Are you mad yet? Because I sure was.

In fact, I spent most of his few years in public school seething with rage. I had other children at this school, and they definitely never encountered these issues. My youngest had several years ahead of him at this school, so I didn’t want to rock the boat too much. Teachers are often protected by layers of bureaucracy and paperwork. What exactly could I do? 

I could do anything my child needed, and I’ll tell you how to do the same. Here are my angry-mom tips on what to do when your child is being bullied by a teacher.

1. Document Everything

This is the most important step and the first thing you should start doing. Every story that your child comes home with, immediately record it in any way you can. Type the details into emails, record with your phone, make note of the date, names of any other children who may have witnessed what happened, your child’s emotional state… all of it. Any emails that you receive from the bullying teacher, save them. If your class has a Facebook group or an app where photos of daily activitiesare shared, look carefully to see what your child is doing in them. Is he placed in a corner, away from the fun? Is he being left out? Is he unhappy and to the side? Save these, date them, and document everything.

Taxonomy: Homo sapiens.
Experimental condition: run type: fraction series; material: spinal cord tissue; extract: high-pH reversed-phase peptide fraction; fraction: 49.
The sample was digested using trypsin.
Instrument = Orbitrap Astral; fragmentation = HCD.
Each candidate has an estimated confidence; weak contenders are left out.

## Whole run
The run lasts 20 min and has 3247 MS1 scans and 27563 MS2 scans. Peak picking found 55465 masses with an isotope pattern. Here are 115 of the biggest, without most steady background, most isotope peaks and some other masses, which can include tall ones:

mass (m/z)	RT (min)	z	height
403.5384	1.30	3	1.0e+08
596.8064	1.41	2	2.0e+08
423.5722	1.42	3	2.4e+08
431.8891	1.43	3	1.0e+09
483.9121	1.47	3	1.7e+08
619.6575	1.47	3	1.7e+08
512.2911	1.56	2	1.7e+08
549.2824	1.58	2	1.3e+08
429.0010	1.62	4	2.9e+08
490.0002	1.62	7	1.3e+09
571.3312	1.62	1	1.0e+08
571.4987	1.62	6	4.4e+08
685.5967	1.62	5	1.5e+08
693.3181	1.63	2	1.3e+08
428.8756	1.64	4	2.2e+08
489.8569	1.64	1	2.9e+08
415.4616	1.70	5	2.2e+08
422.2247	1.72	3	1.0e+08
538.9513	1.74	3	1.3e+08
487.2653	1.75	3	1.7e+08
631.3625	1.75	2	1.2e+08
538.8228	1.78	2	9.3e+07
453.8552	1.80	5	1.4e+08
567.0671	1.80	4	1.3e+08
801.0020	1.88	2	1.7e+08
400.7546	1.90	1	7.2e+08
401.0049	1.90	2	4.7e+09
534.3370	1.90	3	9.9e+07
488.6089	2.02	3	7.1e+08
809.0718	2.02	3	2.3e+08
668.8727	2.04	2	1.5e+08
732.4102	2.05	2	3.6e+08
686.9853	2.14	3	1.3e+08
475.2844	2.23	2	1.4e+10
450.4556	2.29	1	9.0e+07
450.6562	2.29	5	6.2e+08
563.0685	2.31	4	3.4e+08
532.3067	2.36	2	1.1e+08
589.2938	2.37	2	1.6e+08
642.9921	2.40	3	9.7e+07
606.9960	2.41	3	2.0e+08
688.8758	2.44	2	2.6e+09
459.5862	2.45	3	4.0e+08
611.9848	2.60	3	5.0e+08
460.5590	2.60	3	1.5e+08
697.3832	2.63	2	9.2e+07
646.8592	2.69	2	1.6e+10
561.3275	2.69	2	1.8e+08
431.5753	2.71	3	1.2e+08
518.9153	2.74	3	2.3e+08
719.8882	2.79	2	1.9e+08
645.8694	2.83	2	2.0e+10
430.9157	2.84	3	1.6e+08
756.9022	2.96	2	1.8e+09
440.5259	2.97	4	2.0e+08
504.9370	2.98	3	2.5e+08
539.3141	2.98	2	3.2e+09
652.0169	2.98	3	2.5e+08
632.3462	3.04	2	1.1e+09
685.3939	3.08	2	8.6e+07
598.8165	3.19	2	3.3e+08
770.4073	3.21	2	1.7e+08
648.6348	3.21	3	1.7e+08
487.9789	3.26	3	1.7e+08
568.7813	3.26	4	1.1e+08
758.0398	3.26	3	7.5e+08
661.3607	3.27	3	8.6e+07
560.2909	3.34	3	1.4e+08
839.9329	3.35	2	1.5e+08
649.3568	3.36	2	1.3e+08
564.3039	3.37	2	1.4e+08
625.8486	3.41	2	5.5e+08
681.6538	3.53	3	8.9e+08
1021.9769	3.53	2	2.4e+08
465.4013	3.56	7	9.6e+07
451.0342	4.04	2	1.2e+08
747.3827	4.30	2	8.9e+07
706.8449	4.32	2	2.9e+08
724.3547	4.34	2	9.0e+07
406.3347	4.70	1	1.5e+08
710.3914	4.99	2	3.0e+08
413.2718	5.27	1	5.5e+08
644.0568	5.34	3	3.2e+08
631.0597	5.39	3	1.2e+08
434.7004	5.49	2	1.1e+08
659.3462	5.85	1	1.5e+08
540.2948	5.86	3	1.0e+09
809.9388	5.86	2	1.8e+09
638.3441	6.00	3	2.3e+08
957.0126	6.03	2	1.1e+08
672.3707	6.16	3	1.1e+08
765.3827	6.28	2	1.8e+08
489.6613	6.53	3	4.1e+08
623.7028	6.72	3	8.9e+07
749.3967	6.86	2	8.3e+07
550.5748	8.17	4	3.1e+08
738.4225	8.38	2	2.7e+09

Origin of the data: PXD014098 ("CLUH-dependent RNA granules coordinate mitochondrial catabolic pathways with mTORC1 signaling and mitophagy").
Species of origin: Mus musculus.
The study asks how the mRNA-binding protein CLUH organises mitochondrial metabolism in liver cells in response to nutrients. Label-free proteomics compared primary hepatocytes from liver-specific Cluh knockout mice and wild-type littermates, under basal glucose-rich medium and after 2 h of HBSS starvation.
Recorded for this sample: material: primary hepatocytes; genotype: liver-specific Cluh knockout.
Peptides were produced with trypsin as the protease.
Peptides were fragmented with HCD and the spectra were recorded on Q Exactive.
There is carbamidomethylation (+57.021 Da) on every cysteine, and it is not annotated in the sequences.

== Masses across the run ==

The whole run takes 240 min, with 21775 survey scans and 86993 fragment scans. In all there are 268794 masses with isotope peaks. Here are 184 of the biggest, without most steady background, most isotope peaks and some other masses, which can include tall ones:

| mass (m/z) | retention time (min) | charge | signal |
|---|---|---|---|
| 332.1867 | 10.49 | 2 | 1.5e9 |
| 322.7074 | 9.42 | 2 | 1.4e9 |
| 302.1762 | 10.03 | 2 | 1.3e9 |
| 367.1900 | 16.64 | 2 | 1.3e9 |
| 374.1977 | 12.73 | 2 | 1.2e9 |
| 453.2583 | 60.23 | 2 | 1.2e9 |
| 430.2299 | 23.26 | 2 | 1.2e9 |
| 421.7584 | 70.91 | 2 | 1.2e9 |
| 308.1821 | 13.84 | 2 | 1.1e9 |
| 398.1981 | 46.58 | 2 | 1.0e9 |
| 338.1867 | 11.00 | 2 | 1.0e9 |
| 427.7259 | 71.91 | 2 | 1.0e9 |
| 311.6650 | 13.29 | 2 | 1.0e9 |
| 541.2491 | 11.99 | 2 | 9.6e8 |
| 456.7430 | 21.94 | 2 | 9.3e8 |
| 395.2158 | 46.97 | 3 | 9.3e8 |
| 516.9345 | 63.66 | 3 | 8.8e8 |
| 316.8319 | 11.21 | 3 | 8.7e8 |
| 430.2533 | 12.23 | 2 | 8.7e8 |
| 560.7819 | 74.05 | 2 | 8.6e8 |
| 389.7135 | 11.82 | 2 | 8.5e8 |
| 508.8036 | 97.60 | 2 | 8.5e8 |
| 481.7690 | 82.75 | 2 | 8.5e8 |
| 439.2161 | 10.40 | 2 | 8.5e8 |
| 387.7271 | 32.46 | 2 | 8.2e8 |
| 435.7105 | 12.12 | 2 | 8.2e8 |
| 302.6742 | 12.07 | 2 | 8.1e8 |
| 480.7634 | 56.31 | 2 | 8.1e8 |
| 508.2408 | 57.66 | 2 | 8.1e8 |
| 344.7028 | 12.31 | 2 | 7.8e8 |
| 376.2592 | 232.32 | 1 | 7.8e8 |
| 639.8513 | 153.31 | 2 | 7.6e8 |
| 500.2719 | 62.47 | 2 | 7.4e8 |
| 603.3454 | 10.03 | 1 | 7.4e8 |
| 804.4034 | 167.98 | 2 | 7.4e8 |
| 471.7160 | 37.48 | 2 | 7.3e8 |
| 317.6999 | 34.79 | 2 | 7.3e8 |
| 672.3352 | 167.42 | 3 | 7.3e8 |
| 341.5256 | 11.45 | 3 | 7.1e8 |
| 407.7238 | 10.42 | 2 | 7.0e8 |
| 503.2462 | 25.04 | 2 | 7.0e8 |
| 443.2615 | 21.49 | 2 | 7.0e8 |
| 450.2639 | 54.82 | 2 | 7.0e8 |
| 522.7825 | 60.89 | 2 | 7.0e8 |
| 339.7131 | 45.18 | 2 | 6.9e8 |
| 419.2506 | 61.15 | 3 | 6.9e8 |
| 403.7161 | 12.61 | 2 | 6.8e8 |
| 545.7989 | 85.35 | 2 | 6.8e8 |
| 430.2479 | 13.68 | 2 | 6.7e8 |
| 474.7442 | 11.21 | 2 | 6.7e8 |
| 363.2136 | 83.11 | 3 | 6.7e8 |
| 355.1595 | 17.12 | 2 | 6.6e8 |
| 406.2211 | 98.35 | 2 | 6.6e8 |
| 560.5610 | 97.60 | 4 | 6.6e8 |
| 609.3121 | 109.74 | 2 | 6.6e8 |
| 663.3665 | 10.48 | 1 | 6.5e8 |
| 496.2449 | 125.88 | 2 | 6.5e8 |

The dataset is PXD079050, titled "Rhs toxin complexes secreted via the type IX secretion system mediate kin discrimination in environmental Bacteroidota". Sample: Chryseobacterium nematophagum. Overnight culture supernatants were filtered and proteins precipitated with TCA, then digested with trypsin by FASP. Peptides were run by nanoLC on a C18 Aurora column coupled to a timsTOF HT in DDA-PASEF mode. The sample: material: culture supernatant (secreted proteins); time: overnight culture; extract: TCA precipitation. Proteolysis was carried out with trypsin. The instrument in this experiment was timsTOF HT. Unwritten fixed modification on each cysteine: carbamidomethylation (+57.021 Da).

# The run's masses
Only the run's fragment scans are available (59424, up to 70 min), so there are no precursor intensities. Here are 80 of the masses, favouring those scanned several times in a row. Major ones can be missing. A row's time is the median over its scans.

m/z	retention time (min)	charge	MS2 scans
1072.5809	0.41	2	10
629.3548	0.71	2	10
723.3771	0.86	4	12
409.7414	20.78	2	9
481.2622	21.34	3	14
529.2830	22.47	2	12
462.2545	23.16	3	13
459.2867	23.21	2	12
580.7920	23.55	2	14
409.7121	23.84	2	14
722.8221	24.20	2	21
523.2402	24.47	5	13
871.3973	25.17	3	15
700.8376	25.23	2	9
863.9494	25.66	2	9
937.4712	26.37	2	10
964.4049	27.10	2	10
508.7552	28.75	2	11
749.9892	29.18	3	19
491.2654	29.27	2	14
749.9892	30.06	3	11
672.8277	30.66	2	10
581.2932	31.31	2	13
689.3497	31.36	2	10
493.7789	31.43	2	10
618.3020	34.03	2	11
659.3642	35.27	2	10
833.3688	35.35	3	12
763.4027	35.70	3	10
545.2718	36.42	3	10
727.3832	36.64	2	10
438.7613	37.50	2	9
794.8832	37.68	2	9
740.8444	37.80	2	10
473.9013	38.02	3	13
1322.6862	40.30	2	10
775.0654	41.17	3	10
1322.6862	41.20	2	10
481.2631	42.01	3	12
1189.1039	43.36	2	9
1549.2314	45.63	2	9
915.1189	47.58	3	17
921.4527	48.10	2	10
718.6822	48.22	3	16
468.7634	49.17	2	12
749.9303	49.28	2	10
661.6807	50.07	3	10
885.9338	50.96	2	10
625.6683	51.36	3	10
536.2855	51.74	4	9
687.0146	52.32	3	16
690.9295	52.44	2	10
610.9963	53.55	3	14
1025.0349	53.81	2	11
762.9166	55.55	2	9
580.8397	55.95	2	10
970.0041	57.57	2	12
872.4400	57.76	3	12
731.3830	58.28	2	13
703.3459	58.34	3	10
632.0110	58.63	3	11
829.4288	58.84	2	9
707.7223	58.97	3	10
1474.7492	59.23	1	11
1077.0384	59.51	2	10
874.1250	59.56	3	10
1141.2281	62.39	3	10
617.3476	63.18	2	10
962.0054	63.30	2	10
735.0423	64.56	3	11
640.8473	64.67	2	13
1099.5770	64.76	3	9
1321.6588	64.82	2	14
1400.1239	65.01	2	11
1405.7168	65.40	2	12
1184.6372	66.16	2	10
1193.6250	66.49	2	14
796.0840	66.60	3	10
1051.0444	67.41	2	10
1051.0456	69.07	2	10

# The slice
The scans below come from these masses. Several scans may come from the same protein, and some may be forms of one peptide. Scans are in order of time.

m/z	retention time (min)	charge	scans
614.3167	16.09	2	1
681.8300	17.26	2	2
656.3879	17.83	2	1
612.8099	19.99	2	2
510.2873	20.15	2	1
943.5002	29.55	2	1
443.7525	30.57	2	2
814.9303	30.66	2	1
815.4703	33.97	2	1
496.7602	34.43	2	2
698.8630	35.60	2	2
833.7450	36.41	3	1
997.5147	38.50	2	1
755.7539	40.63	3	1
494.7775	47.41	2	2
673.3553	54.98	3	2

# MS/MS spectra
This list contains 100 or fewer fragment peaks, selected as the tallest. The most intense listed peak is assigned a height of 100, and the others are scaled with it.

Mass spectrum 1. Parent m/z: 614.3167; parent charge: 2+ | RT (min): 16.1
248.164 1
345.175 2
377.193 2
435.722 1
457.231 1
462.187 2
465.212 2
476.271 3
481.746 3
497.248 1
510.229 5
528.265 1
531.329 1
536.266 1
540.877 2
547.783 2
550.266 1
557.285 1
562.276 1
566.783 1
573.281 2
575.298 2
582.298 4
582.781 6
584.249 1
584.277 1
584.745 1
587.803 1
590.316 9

What to Do When Your Child is Bullied by a Teacher2. Work Up the Ladder

Once you have documentation to back up your complaints, start by sending an email to the principal, outlining your issues. Be sure to copy any vice principals, the grade level chair, and possibly even the superintendent’s office. Don’t start with the superintendent, but don’t be afraid to include them either. Every level of leadership in your school district has a higher level they’re accountable to, and sometimes it takes seeing their boss’s name on an email to get your complaint taken seriously.

Request an in-person meeting with the principal. If you still are not satisfied or if you feel dismissed, then proceed up the ladder. And remember to keep documenting everything along the way, copying the next person up the leadership ladder on every email you send. 

3. Stay Squeaky

I am a non-confrontational person by nature. I don’t like rocking the boat, ruffling feathers, or calling people out. But when it became apparent that my discomfort with confrontation was costing my child in mental wellness (and allowing an adult to bully a child), I had to get loud.